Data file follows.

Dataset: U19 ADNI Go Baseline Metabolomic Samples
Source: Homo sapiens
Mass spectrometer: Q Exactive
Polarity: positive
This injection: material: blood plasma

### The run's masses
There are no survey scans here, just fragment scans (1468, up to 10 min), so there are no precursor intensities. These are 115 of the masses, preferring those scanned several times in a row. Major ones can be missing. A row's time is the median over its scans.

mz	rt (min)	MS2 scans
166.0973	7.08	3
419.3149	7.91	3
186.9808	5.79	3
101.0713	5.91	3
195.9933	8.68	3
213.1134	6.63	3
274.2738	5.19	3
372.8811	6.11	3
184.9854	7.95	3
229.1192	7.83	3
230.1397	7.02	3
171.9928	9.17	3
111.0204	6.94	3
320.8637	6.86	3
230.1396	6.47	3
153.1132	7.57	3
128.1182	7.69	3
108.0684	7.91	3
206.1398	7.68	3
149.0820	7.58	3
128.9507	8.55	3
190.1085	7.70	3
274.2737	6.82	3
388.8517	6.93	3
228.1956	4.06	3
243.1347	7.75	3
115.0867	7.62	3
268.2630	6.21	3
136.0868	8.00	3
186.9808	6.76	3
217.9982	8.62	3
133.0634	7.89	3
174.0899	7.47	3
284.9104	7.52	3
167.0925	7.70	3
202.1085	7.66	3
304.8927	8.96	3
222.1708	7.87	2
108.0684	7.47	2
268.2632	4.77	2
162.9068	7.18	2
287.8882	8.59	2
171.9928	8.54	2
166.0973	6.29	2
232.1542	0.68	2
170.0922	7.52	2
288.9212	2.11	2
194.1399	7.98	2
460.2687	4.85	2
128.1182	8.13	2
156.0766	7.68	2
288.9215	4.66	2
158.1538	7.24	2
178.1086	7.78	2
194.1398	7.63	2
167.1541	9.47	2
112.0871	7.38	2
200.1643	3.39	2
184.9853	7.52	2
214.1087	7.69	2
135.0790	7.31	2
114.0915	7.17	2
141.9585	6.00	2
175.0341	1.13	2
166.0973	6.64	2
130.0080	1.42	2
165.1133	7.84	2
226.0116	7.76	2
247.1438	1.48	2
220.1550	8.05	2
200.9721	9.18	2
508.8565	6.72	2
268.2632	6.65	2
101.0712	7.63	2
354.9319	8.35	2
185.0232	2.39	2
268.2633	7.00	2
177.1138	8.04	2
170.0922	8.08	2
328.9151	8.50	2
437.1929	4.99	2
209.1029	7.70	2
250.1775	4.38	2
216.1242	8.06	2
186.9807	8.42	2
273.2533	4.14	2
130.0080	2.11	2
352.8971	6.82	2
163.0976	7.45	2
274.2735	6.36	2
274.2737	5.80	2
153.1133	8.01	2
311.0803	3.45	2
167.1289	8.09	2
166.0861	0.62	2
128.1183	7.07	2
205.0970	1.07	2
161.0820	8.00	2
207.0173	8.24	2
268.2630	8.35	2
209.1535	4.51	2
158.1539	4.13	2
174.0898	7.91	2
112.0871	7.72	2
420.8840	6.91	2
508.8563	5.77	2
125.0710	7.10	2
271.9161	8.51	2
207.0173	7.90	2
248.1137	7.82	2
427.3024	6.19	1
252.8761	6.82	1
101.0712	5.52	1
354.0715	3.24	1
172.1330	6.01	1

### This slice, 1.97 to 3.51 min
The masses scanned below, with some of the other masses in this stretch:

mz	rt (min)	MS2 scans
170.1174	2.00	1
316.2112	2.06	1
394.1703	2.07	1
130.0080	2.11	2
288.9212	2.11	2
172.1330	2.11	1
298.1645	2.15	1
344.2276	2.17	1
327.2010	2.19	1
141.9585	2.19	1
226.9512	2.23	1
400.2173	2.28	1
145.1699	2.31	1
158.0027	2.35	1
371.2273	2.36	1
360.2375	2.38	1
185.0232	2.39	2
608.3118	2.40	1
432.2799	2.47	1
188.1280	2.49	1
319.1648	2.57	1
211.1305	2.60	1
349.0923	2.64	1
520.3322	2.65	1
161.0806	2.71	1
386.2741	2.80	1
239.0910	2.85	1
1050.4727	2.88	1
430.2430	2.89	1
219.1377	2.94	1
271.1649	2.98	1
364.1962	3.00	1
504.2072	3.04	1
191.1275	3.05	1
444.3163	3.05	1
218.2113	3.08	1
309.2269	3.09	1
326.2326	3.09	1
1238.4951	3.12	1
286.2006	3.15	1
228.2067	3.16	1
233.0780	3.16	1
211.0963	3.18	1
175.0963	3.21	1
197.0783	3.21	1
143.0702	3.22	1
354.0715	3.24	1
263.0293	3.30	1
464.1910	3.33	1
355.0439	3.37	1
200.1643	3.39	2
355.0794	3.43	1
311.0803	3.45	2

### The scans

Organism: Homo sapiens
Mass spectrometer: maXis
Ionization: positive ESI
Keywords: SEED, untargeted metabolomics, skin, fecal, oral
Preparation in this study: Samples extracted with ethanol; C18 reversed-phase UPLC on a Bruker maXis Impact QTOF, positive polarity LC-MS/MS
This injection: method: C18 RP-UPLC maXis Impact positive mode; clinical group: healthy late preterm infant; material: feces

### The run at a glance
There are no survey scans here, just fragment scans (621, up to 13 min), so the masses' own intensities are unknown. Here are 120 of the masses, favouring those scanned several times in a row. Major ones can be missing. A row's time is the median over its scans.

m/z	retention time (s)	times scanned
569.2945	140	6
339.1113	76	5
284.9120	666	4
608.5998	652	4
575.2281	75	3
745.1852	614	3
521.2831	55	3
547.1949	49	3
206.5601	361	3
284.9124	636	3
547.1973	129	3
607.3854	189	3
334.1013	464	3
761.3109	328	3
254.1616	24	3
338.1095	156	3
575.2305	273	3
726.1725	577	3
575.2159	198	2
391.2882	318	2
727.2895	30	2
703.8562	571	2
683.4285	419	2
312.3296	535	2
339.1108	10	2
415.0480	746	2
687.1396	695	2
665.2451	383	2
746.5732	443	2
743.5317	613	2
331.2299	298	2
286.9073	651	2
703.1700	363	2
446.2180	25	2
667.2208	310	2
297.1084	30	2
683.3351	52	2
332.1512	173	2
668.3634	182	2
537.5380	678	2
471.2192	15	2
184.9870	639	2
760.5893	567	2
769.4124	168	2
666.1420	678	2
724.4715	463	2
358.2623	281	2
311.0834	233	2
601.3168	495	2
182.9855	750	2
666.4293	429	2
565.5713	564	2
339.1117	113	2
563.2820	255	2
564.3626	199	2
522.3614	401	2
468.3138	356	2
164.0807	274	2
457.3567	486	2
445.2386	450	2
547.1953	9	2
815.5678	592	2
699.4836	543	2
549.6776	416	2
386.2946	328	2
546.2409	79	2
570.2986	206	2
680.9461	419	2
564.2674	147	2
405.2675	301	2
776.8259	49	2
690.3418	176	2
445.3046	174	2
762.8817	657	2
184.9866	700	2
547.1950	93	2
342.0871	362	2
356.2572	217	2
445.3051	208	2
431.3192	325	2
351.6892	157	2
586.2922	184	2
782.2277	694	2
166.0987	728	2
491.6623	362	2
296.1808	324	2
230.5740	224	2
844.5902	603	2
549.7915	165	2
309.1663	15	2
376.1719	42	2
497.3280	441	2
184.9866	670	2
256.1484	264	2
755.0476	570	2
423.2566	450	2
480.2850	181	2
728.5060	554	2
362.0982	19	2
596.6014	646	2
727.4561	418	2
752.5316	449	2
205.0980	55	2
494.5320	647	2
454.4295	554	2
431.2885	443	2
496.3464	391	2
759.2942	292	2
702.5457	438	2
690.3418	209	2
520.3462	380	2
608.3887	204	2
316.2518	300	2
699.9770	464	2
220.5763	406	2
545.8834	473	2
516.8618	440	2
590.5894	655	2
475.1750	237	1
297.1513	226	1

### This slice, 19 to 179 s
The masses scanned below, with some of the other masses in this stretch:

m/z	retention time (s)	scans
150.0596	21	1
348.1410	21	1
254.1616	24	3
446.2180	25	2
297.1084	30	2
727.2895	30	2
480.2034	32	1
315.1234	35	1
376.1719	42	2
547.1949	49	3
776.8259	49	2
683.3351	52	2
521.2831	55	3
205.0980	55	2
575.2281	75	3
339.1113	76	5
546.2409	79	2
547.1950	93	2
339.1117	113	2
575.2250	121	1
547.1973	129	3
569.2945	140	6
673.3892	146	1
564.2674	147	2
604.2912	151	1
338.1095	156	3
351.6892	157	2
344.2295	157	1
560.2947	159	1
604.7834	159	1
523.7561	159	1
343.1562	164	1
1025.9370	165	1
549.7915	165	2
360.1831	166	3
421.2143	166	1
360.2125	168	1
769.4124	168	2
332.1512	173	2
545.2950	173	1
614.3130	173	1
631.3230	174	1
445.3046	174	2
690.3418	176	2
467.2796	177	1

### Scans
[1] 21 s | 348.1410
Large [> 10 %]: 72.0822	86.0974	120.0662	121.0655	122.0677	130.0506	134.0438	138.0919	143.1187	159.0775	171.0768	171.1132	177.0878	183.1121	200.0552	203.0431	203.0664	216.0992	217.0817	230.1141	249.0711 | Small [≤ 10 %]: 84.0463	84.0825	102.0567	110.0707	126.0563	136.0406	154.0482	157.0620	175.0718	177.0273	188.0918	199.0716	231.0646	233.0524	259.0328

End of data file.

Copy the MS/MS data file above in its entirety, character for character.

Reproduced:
Dataset: U19 ADNI Go Baseline Metabolomic Samples
Source: Homo sapiens
Mass spectrometer: Q Exactive
Polarity: positive
This injection: material: blood plasma

### The run's masses
There are no survey scans here, just fragment scans (1468, up to 10 min), so there are no precursor intensities. These are 115 of the masses, preferring those scanned several times in a row. Major ones can be missing. A row's time is the median over its scans.

mz	rt (min)	MS2 scans
166.0973	7.08	3
419.3149	7.91	3
186.9808	5.79	3
101.0713	5.91	3
195.9933	8.68	3
213.1134	6.63	3
274.2738	5.19	3
372.8811	6.11	3
184.9854	7.95	3
229.1192	7.83	3
230.1397	7.02	3
171.9928	9.17	3
111.0204	6.94	3
320.8637	6.86	3
230.1396	6.47	3
153.1132	7.57	3
128.1182	7.69	3
108.0684	7.91	3
206.1398	7.68	3
149.0820	7.58	3
128.9507	8.55	3
190.1085	7.70	3
274.2737	6.82	3
388.8517	6.93	3
228.1956	4.06	3
243.1347	7.75	3
115.0867	7.62	3
268.2630	6.21	3
136.0868	8.00	3
186.9808	6.76	3
217.9982	8.62	3
133.0634	7.89	3
174.0899	7.47	3
284.9104	7.52	3
167.0925	7.70	3
202.1085	7.66	3
304.8927	8.96	3
222.1708	7.87	2
108.0684	7.47	2
268.2632	4.77	2
162.9068	7.18	2
287.8882	8.59	2
171.9928	8.54	2
166.0973	6.29	2
232.1542	0.68	2
170.0922	7.52	2
288.9212	2.11	2
194.1399	7.98	2
460.2687	4.85	2
128.1182	8.13	2
156.0766	7.68	2
288.9215	4.66	2
158.1538	7.24	2
178.1086	7.78	2
194.1398	7.63	2
167.1541	9.47	2
112.0871	7.38	2
200.1643	3.39	2
184.9853	7.52	2
214.1087	7.69	2
135.0790	7.31	2
114.0915	7.17	2
141.9585	6.00	2
175.0341	1.13	2
166.0973	6.64	2
130.0080	1.42	2
165.1133	7.84	2
226.0116	7.76	2
247.1438	1.48	2
220.1550	8.05	2
200.9721	9.18	2
508.8565	6.72	2
268.2632	6.65	2
101.0712	7.63	2
354.9319	8.35	2
185.0232	2.39	2
268.2633	7.00	2
177.1138	8.04	2
170.0922	8.08	2
328.9151	8.50	2
437.1929	4.99	2
209.1029	7.70	2
250.1775	4.38	2
216.1242	8.06	2
186.9807	8.42	2
273.2533	4.14	2
130.0080	2.11	2
352.8971	6.82	2
163.0976	7.45	2
274.2735	6.36	2
274.2737	5.80	2
153.1133	8.01	2
311.0803	3.45	2
167.1289	8.09	2
166.0861	0.62	2
128.1183	7.07	2
205.0970	1.07	2
161.0820	8.00	2
207.0173	8.24	2
268.2630	8.35	2
209.1535	4.51	2
158.1539	4.13	2
174.0898	7.91	2
112.0871	7.72	2
420.8840	6.91	2
508.8563	5.77	2
125.0710	7.10	2
271.9161	8.51	2
207.0173	7.90	2
248.1137	7.82	2
427.3024	6.19	1
252.8761	6.82	1
101.0712	5.52	1
354.0715	3.24	1
172.1330	6.01	1

### This slice, 1.97 to 3.51 min
The masses scanned below, with some of the other masses in this stretch:

mz	rt (min)	MS2 scans
170.1174	2.00	1
316.2112	2.06	1
394.1703	2.07	1
130.0080	2.11	2
288.9212	2.11	2
172.1330	2.11	1
298.1645	2.15	1
344.2276	2.17	1
327.2010	2.19	1
141.9585	2.19	1
226.9512	2.23	1
400.2173	2.28	1
145.1699	2.31	1
158.0027	2.35	1
371.2273	2.36	1
360.2375	2.38	1
185.0232	2.39	2
608.3118	2.40	1
432.2799	2.47	1
188.1280	2.49	1
319.1648	2.57	1
211.1305	2.60	1
349.0923	2.64	1
520.3322	2.65	1
161.0806	2.71	1
386.2741	2.80	1
239.0910	2.85	1
1050.4727	2.88	1
430.2430	2.89	1
219.1377	2.94	1
271.1649	2.98	1
364.1962	3.00	1
504.2072	3.04	1
191.1275	3.05	1
444.3163	3.05	1
218.2113	3.08	1
309.2269	3.09	1
326.2326	3.09	1
1238.4951	3.12	1
286.2006	3.15	1
228.2067	3.16	1
233.0780	3.16	1
211.0963	3.18	1
175.0963	3.21	1
197.0783	3.21	1
143.0702	3.22	1
354.0715	3.24	1
263.0293	3.30	1
464.1910	3.33	1
355.0439	3.37	1
200.1643	3.39	2
355.0794	3.43	1
311.0803	3.45	2

### The scans

Organism: Homo sapiens
Mass spectrometer: maXis
Ionization: positive ESI
Keywords: SEED, untargeted metabolomics, skin, fecal, oral
Preparation in this study: Samples extracted with ethanol; C18 reversed-phase UPLC on a Bruker maXis Impact QTOF, positive polarity LC-MS/MS
This injection: method: C18 RP-UPLC maXis Impact positive mode; clinical group: healthy late preterm infant; material: feces

### The run at a glance
There are no survey scans here, just fragment scans (621, up to 13 min), so the masses' own intensities are unknown. Here are 120 of the masses, favouring those scanned several times in a row. Major ones can be missing. A row's time is the median over its scans.

m/z	retention time (s)	times scanned
569.2945	140	6
339.1113	76	5
284.9120	666	4
608.5998	652	4
575.2281	75	3
745.1852	614	3
521.2831	55	3
547.1949	49	3
206.5601	361	3
284.9124	636	3
547.1973	129	3
607.3854	189	3
334.1013	464	3
761.3109	328	3
254.1616	24	3
338.1095	156	3
575.2305	273	3
726.1725	577	3
575.2159	198	2
391.2882	318	2
727.2895	30	2
703.8562	571	2
683.4285	419	2
312.3296	535	2
339.1108	10	2
415.0480	746	2
687.1396	695	2
665.2451	383	2
746.5732	443	2
743.5317	613	2
331.2299	298	2
286.9073	651	2
703.1700	363	2
446.2180	25	2
667.2208	310	2
297.1084	30	2
683.3351	52	2
332.1512	173	2
668.3634	182	2
537.5380	678	2
471.2192	15	2
184.9870	639	2
760.5893	567	2
769.4124	168	2
666.1420	678	2
724.4715	463	2
358.2623	281	2
311.0834	233	2
601.3168	495	2
182.9855	750	2
666.4293	429	2
565.5713	564	2
339.1117	113	2
563.2820	255	2
564.3626	199	2
522.3614	401	2
468.3138	356	2
164.0807	274	2
457.3567	486	2
445.2386	450	2
547.1953	9	2
815.5678	592	2
699.4836	543	2
549.6776	416	2
386.2946	328	2
546.2409	79	2
570.2986	206	2
680.9461	419	2
564.2674	147	2
405.2675	301	2
776.8259	49	2
690.3418	176	2
445.3046	174	2
762.8817	657	2
184.9866	700	2
547.1950	93	2
342.0871	362	2
356.2572	217	2
445.3051	208	2
431.3192	325	2
351.6892	157	2
586.2922	184	2
782.2277	694	2
166.0987	728	2
491.6623	362	2
296.1808	324	2
230.5740	224	2
844.5902	603	2
549.7915	165	2
309.1663	15	2
376.1719	42	2
497.3280	441	2
184.9866	670	2
256.1484	264	2
755.0476	570	2
423.2566	450	2
480.2850	181	2
728.5060	554	2
362.0982	19	2
596.6014	646	2
727.4561	418	2
752.5316	449	2
205.0980	55	2
494.5320	647	2
454.4295	554	2
431.2885	443	2
496.3464	391	2
759.2942	292	2
702.5457	438	2
690.3418	209	2
520.3462	380	2
608.3887	204	2
316.2518	300	2
699.9770	464	2
220.5763	406	2
545.8834	473	2
516.8618	440	2
590.5894	655	2
475.1750	237	1
297.1513	226	1

### This slice, 19 to 179 s
The masses scanned below, with some of the other masses in this stretch:

m/z	retention time (s)	scans
150.0596	21	1
348.1410	21	1
254.1616	24	3
446.2180	25	2
297.1084	30	2
727.2895	30	2
480.2034	32	1
315.1234	35	1
376.1719	42	2
547.1949	49	3
776.8259	49	2
683.3351	52	2
521.2831	55	3
205.0980	55	2
575.2281	75	3
339.1113	76	5
546.2409	79	2
547.1950	93	2
339.1117	113	2
575.2250	121	1
547.1973	129	3
569.2945	140	6
673.3892	146	1
564.2674	147	2
604.2912	151	1
338.1095	156	3
351.6892	157	2
344.2295	157	1
560.2947	159	1
604.7834	159	1
523.7561	159	1
343.1562	164	1
1025.9370	165	1
549.7915	165	2
360.1831	166	3
421.2143	166	1
360.2125	168	1
769.4124	168	2
332.1512	173	2
545.2950	173	1
614.3130	173	1
631.3230	174	1
445.3046	174	2
690.3418	176	2
467.2796	177	1

### Scans
[1] 21 s | 348.1410
Large [> 10 %]: 72.0822	86.0974	120.0662	121.0655	122.0677	130.0506	134.0438	138.0919	143.1187	159.0775	171.0768	171.1132	177.0878	183.1121	200.0552	203.0431	203.0664	216.0992	217.0817	230.1141	249.0711 | Small [≤ 10 %]: 84.0463	84.0825	102.0567	110.0707	126.0563	136.0406	154.0482	157.0620	175.0718	177.0273	188.0918	199.0716	231.0646	233.0524	259.0328